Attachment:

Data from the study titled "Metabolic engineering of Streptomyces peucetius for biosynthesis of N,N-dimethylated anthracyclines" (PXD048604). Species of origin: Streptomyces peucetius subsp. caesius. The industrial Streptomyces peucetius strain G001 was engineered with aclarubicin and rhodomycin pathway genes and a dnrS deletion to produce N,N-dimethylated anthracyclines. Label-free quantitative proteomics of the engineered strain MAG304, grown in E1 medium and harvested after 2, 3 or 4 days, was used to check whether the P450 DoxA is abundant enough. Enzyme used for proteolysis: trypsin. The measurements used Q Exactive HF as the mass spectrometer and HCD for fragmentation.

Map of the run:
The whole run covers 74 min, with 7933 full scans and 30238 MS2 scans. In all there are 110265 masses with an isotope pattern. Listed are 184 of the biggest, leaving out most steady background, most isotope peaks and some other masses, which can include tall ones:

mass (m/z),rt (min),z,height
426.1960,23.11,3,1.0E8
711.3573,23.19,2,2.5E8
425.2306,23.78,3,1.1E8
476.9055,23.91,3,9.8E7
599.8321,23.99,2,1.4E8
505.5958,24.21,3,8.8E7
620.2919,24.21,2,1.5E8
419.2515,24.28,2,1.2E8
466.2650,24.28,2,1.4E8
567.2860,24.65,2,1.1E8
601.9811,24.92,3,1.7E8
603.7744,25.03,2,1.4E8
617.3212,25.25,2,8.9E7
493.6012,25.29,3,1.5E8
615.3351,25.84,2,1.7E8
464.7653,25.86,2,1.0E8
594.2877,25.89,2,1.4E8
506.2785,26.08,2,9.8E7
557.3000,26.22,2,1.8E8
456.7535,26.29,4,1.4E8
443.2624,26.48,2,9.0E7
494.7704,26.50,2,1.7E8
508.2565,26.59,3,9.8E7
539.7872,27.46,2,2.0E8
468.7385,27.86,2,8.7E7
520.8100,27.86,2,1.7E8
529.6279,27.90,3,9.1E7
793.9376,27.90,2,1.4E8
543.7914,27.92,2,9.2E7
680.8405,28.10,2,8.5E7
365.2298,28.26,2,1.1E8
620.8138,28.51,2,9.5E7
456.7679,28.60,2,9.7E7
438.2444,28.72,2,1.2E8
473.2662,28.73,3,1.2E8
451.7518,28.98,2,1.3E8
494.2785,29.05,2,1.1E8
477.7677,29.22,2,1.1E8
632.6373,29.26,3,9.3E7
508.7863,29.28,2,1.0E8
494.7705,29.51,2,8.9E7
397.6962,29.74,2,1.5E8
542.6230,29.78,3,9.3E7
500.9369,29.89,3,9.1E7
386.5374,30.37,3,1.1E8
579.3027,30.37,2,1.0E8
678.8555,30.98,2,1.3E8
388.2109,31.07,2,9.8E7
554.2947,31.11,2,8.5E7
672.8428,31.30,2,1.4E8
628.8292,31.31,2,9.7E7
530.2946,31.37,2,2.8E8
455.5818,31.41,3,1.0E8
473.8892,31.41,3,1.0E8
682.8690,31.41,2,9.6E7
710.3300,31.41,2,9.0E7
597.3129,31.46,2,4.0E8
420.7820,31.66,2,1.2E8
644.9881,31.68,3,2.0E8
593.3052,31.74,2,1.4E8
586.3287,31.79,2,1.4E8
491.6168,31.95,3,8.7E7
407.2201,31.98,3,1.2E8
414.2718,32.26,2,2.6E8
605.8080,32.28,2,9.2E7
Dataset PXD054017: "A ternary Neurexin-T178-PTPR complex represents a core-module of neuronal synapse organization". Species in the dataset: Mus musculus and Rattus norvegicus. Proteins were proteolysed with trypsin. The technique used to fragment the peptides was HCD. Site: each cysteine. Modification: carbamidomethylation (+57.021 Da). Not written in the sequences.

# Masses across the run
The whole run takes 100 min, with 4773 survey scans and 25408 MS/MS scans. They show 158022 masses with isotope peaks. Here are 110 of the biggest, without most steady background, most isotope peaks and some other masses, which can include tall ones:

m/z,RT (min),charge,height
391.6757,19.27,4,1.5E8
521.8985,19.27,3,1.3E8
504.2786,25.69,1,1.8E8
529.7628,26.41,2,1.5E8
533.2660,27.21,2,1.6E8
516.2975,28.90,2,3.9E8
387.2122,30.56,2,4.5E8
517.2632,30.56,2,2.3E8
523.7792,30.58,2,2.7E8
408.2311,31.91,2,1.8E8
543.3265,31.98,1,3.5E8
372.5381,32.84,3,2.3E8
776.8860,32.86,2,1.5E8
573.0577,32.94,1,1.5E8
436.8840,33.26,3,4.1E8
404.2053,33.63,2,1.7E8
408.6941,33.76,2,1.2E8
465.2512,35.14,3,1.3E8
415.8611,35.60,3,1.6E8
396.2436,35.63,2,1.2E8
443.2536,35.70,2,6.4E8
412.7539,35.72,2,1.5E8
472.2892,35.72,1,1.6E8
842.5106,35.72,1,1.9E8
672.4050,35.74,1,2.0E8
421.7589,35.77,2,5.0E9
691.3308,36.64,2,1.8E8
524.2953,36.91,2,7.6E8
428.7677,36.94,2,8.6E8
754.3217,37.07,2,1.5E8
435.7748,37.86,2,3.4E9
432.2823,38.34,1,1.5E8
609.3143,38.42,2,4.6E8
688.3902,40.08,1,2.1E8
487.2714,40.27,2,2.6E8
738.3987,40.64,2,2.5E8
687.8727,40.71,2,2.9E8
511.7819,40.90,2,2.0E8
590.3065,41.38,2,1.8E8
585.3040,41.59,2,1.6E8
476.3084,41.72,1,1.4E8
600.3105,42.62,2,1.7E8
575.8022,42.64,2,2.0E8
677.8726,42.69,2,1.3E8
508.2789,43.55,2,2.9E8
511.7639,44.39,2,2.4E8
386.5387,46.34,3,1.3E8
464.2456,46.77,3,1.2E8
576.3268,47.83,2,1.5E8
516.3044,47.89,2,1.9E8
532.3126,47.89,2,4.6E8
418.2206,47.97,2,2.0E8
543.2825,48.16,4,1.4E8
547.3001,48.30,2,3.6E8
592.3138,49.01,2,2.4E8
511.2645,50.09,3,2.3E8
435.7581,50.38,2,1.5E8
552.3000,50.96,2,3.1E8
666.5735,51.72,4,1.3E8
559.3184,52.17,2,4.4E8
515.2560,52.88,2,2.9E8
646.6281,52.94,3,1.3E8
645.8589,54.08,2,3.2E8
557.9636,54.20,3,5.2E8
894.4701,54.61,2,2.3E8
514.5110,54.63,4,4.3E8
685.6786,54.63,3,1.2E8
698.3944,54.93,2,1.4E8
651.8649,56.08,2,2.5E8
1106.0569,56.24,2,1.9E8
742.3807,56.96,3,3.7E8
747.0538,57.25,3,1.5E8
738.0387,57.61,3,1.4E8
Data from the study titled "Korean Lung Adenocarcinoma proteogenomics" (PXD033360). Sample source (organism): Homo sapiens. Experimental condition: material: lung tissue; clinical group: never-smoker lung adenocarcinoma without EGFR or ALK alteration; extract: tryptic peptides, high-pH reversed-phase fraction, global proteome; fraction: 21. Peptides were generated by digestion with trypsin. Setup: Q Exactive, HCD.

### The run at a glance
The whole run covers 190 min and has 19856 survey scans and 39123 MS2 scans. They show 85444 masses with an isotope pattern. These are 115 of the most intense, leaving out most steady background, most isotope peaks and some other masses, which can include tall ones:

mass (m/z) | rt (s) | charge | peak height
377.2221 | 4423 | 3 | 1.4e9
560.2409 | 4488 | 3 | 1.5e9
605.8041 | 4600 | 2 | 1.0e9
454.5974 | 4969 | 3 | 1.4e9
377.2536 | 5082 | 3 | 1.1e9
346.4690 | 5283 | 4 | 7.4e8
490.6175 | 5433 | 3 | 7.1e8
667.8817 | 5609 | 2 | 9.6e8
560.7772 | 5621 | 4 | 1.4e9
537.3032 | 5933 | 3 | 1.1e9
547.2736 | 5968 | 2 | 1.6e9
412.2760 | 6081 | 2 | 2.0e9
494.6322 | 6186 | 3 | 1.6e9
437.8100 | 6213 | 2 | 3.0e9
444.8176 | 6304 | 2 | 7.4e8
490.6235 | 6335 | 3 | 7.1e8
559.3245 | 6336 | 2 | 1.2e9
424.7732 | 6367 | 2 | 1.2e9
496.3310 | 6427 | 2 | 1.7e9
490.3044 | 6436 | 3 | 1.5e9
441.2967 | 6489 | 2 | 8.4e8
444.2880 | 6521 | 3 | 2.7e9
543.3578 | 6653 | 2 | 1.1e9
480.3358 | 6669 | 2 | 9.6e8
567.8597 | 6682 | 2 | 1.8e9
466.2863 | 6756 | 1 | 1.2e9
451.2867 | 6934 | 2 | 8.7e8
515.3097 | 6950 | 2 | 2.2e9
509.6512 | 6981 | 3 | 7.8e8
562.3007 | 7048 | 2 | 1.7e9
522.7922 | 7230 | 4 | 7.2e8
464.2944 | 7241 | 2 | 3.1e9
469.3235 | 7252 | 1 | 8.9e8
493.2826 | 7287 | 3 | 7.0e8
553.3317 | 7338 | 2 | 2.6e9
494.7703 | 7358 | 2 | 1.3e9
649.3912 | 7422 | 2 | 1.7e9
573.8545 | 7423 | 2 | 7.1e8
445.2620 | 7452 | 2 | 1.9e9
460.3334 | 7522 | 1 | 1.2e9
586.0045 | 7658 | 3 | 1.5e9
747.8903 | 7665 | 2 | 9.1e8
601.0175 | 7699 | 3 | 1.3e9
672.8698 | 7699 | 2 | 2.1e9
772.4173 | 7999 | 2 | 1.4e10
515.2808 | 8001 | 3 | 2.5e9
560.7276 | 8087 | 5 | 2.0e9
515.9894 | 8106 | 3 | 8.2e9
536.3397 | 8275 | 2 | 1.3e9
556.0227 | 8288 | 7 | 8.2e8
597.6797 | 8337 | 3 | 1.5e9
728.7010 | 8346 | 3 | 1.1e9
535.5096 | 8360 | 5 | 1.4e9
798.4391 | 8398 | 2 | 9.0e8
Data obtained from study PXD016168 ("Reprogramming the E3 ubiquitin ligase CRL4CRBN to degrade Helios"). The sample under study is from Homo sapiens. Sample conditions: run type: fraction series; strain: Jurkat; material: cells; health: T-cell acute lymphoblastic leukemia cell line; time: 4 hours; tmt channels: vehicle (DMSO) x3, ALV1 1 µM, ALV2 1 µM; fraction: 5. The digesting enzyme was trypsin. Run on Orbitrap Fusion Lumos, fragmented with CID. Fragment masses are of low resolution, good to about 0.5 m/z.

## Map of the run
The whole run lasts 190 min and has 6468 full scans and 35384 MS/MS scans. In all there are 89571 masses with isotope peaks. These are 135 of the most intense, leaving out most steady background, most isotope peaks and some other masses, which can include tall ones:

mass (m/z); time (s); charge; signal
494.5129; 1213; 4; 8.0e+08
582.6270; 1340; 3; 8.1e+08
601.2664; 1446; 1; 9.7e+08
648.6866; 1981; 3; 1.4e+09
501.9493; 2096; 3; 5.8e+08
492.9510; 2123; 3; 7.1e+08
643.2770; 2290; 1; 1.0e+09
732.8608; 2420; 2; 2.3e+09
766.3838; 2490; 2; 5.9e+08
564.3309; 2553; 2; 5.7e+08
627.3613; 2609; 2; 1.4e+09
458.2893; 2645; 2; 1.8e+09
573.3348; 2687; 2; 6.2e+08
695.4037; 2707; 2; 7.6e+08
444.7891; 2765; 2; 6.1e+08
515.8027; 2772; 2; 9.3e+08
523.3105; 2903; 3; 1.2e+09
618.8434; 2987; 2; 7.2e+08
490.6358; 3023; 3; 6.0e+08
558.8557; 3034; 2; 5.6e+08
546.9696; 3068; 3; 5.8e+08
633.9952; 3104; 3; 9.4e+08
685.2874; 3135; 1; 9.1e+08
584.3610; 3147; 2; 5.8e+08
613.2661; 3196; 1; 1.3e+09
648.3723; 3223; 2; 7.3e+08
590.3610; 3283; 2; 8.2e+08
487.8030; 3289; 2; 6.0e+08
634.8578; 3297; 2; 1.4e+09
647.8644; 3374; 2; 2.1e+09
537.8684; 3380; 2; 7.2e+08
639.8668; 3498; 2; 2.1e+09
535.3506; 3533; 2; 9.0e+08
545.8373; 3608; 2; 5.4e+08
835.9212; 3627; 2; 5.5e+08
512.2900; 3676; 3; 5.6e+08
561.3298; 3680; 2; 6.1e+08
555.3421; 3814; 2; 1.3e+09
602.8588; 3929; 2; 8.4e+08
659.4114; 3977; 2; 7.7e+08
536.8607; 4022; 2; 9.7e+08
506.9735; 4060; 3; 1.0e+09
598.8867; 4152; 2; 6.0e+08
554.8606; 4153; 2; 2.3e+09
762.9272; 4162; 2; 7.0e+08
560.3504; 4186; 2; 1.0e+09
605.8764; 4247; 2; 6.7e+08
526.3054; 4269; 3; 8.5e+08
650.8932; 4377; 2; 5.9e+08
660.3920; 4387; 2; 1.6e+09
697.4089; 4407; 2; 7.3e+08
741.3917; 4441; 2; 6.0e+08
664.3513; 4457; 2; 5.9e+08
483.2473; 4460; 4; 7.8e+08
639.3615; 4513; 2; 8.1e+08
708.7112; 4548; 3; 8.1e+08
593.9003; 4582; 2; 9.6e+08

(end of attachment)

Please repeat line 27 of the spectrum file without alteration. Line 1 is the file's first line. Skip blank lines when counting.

508.2565,26.59,3,9.8E7